Second, the persistent elevation of SARS-CoV-2 specific T cells has been found in Long COVID patients. One study found that these levels were 6 to 105 times higher in Long COVID patients than in controls. Another study showed that the SARS-CoV-2 T cells had markers that indicated recent T cell activation and/or exhaustion, consistent with active immune response to the presence of virus.

The review also looked at the hypothesized mechanisms by which viral reservoirs result in the broad constellation of phenomena seen in Long COVID patients. The prolonged presence of the virus may directly damage tissues and/or induce prolonged inflammatory responses that damage tissues progressively over time. Also, it is known that viral proteins disrupt the body’s feedback loops that regulate metabolism, gene expression and immune responses. Another hypothesis posits that the virus directly induces clot formation that causes damaging inflammatory responses.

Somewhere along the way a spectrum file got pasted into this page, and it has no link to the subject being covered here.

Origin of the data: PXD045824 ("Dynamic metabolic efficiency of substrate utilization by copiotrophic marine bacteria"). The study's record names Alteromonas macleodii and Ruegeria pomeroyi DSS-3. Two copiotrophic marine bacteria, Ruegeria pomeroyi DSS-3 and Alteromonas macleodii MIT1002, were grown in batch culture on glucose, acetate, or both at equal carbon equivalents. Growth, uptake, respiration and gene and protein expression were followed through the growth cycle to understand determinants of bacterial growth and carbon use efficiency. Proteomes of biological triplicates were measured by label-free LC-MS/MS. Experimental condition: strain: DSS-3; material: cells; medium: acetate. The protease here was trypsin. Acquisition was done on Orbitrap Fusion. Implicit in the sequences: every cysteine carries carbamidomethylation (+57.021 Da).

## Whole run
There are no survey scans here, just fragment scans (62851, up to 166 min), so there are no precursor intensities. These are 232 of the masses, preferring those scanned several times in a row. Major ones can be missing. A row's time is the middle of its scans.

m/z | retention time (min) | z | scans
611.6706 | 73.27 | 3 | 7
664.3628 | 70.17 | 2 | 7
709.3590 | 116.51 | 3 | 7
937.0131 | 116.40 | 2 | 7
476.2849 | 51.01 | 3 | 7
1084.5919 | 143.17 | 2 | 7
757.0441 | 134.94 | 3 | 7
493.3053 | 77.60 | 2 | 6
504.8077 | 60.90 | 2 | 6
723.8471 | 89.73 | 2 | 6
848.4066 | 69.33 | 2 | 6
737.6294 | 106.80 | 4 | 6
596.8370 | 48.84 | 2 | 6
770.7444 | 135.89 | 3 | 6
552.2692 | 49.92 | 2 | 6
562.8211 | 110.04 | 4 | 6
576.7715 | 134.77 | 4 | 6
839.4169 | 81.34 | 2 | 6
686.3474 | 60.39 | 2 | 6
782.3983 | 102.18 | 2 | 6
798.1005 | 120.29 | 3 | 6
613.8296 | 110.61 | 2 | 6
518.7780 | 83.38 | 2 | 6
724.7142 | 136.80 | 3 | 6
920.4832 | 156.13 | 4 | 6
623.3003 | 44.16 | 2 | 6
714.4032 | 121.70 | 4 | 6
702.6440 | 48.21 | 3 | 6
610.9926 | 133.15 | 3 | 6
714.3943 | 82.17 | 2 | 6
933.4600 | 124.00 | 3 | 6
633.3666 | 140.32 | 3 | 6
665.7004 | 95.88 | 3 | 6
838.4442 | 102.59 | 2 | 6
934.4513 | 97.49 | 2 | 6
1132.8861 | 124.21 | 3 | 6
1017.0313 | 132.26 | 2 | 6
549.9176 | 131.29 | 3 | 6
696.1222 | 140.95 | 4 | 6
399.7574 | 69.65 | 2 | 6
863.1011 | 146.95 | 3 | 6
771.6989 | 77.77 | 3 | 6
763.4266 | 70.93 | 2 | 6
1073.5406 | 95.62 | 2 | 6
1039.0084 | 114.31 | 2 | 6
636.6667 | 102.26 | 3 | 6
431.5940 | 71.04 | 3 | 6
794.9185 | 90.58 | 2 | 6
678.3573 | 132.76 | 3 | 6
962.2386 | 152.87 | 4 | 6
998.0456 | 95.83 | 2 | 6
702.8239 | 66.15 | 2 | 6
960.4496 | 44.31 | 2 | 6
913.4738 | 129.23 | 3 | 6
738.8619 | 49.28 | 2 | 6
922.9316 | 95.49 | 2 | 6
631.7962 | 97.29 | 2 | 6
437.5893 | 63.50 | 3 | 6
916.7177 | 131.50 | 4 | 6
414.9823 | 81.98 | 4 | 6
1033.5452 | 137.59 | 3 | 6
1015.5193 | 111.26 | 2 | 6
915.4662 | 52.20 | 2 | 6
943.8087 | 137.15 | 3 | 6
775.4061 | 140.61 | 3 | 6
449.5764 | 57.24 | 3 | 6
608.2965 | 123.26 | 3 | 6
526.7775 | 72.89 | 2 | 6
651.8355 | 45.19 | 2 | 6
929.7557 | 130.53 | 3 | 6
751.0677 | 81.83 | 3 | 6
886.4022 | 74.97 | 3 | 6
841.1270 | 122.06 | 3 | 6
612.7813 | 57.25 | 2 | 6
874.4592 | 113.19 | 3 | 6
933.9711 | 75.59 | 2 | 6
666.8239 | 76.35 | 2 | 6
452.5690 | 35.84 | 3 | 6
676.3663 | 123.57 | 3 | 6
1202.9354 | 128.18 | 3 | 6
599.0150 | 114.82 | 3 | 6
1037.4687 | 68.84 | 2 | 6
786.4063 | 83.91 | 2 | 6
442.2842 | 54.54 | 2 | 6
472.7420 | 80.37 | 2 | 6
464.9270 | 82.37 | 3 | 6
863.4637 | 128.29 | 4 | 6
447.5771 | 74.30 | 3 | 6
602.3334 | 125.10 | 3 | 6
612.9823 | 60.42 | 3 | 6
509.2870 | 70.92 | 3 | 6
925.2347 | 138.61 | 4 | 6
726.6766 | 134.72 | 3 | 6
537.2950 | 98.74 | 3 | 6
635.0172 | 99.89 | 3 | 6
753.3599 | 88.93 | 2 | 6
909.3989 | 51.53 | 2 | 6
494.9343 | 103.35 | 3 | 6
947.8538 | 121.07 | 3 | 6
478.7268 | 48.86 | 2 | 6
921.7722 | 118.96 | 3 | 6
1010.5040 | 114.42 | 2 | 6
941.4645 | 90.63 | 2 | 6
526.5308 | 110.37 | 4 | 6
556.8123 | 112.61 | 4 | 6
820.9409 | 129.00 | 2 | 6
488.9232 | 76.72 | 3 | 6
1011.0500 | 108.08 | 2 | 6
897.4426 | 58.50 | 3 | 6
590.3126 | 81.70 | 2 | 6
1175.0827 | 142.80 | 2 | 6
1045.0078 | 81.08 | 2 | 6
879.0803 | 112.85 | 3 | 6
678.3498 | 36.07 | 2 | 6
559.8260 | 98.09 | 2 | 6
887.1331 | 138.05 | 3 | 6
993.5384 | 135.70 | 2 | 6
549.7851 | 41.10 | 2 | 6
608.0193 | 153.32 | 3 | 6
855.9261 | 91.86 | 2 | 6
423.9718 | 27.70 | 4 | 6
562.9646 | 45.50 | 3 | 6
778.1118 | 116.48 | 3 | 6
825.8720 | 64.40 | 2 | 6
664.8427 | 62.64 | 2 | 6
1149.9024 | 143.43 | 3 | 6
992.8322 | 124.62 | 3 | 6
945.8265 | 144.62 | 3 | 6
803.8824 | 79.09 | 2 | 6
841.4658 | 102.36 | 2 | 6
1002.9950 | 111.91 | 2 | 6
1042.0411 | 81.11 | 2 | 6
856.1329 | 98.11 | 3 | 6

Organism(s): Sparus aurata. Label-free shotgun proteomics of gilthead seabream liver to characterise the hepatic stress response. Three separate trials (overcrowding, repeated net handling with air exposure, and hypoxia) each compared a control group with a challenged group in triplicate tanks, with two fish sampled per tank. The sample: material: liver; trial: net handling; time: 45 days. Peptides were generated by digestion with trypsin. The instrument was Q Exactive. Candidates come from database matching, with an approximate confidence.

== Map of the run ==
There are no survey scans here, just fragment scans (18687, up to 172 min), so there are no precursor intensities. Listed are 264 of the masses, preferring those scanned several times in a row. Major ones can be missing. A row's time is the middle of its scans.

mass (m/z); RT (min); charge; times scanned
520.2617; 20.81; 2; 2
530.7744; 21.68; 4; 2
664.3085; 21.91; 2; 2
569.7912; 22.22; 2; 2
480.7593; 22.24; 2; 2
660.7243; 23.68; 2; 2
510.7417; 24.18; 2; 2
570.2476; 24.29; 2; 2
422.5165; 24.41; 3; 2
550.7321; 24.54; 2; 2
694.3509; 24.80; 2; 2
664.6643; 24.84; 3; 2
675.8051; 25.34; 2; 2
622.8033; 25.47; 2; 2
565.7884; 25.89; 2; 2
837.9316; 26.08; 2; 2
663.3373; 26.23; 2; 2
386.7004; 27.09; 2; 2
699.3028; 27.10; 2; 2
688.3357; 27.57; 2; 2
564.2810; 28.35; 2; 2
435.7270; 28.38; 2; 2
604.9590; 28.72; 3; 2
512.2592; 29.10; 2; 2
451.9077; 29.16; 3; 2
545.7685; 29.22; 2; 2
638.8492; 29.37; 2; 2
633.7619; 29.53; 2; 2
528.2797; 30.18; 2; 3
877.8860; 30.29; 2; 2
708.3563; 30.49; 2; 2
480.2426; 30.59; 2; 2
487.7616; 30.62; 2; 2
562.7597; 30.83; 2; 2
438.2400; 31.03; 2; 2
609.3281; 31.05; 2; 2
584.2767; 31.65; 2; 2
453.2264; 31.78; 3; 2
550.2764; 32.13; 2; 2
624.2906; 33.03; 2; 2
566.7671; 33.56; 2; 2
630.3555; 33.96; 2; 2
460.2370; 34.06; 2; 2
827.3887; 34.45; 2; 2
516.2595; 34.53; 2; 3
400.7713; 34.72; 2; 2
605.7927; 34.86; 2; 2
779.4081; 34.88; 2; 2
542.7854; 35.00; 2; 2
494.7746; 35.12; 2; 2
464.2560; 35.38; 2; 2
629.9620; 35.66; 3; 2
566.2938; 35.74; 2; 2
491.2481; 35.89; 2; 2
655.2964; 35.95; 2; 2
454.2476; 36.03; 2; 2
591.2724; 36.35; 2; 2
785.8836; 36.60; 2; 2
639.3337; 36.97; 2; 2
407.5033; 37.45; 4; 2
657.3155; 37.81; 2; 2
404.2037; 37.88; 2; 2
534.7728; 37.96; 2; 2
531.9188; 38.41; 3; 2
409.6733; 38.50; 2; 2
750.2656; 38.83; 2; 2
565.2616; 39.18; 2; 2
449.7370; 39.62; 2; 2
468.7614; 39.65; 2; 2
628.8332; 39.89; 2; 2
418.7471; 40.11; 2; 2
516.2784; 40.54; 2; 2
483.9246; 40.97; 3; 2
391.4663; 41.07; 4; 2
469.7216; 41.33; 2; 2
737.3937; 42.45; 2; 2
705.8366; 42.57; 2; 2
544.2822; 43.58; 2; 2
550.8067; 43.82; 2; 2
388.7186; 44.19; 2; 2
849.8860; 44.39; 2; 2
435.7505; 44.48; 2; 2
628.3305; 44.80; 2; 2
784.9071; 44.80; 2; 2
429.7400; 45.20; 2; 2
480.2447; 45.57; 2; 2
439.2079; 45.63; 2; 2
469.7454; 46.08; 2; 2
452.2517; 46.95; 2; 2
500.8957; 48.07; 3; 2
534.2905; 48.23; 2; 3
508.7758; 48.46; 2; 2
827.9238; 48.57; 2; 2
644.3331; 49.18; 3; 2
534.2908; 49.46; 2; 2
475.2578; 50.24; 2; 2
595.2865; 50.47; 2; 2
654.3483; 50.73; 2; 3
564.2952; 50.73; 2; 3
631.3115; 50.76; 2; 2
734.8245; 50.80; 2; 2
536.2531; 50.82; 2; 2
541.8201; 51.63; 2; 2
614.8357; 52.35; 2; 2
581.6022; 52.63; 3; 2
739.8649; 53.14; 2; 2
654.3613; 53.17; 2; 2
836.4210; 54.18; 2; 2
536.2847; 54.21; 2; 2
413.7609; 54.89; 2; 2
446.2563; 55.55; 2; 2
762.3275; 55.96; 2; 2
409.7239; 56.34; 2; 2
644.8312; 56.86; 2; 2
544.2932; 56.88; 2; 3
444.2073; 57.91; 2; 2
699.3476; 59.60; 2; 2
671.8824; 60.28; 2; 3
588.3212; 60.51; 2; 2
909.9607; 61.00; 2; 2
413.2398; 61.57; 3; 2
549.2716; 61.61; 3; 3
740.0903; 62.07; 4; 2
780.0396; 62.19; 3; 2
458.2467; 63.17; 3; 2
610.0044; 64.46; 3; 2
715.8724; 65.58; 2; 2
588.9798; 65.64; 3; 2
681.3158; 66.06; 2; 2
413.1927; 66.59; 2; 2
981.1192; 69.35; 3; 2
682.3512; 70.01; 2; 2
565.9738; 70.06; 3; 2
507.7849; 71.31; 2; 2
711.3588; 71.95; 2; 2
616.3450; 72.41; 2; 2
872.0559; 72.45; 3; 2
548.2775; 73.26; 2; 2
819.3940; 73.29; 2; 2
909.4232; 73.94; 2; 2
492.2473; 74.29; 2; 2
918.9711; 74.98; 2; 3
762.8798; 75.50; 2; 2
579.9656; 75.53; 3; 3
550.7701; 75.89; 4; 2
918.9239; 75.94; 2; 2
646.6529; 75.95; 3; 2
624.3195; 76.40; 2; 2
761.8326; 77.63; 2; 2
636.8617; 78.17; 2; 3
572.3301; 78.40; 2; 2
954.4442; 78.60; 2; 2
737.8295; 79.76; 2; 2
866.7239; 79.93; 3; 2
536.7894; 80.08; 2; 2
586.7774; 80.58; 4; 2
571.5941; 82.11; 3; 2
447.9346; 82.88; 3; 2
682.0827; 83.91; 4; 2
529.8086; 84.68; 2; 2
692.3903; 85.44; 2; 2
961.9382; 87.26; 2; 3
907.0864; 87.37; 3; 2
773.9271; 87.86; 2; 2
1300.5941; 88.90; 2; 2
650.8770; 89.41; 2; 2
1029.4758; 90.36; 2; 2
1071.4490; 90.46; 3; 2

Specific mechanisms called out by the authors for special consideration include effects on the the vagus nerve, induction of autoimmune responses, and the neurological system. 

Infection with SARS-CoV-2 has been associated with disruption of the microbiome, or the set of all bacteria living in the body and most especially the gastrointestinal tract. The kinds of disruptions seen are known from prior research to be associated with the development of certain conditions, including those seen in Long COVID. In particular, it could be an important factor in life-threatening after-effects of COVID-19 seen in children, called Multisystem Inflammatory Syndrome of Children or MIS-C.

The vagus nerve has tens of thousands of branches that supply nervous energy to all the major organs in the trunk of the body. Activation of this nerve is associated with numerous non-specific symptoms, and most of these symptoms have been described in Long COVID patients. They include fatigue, difficulty concentrating, anxiety, depression, and muscle and joint pain. Either direct infection of the nerve—which has been found post-infection—or activation of its branches by immune responses in the tissues they stimulate, could explain the common occurrence of these non-specific symptoms in Long COVID.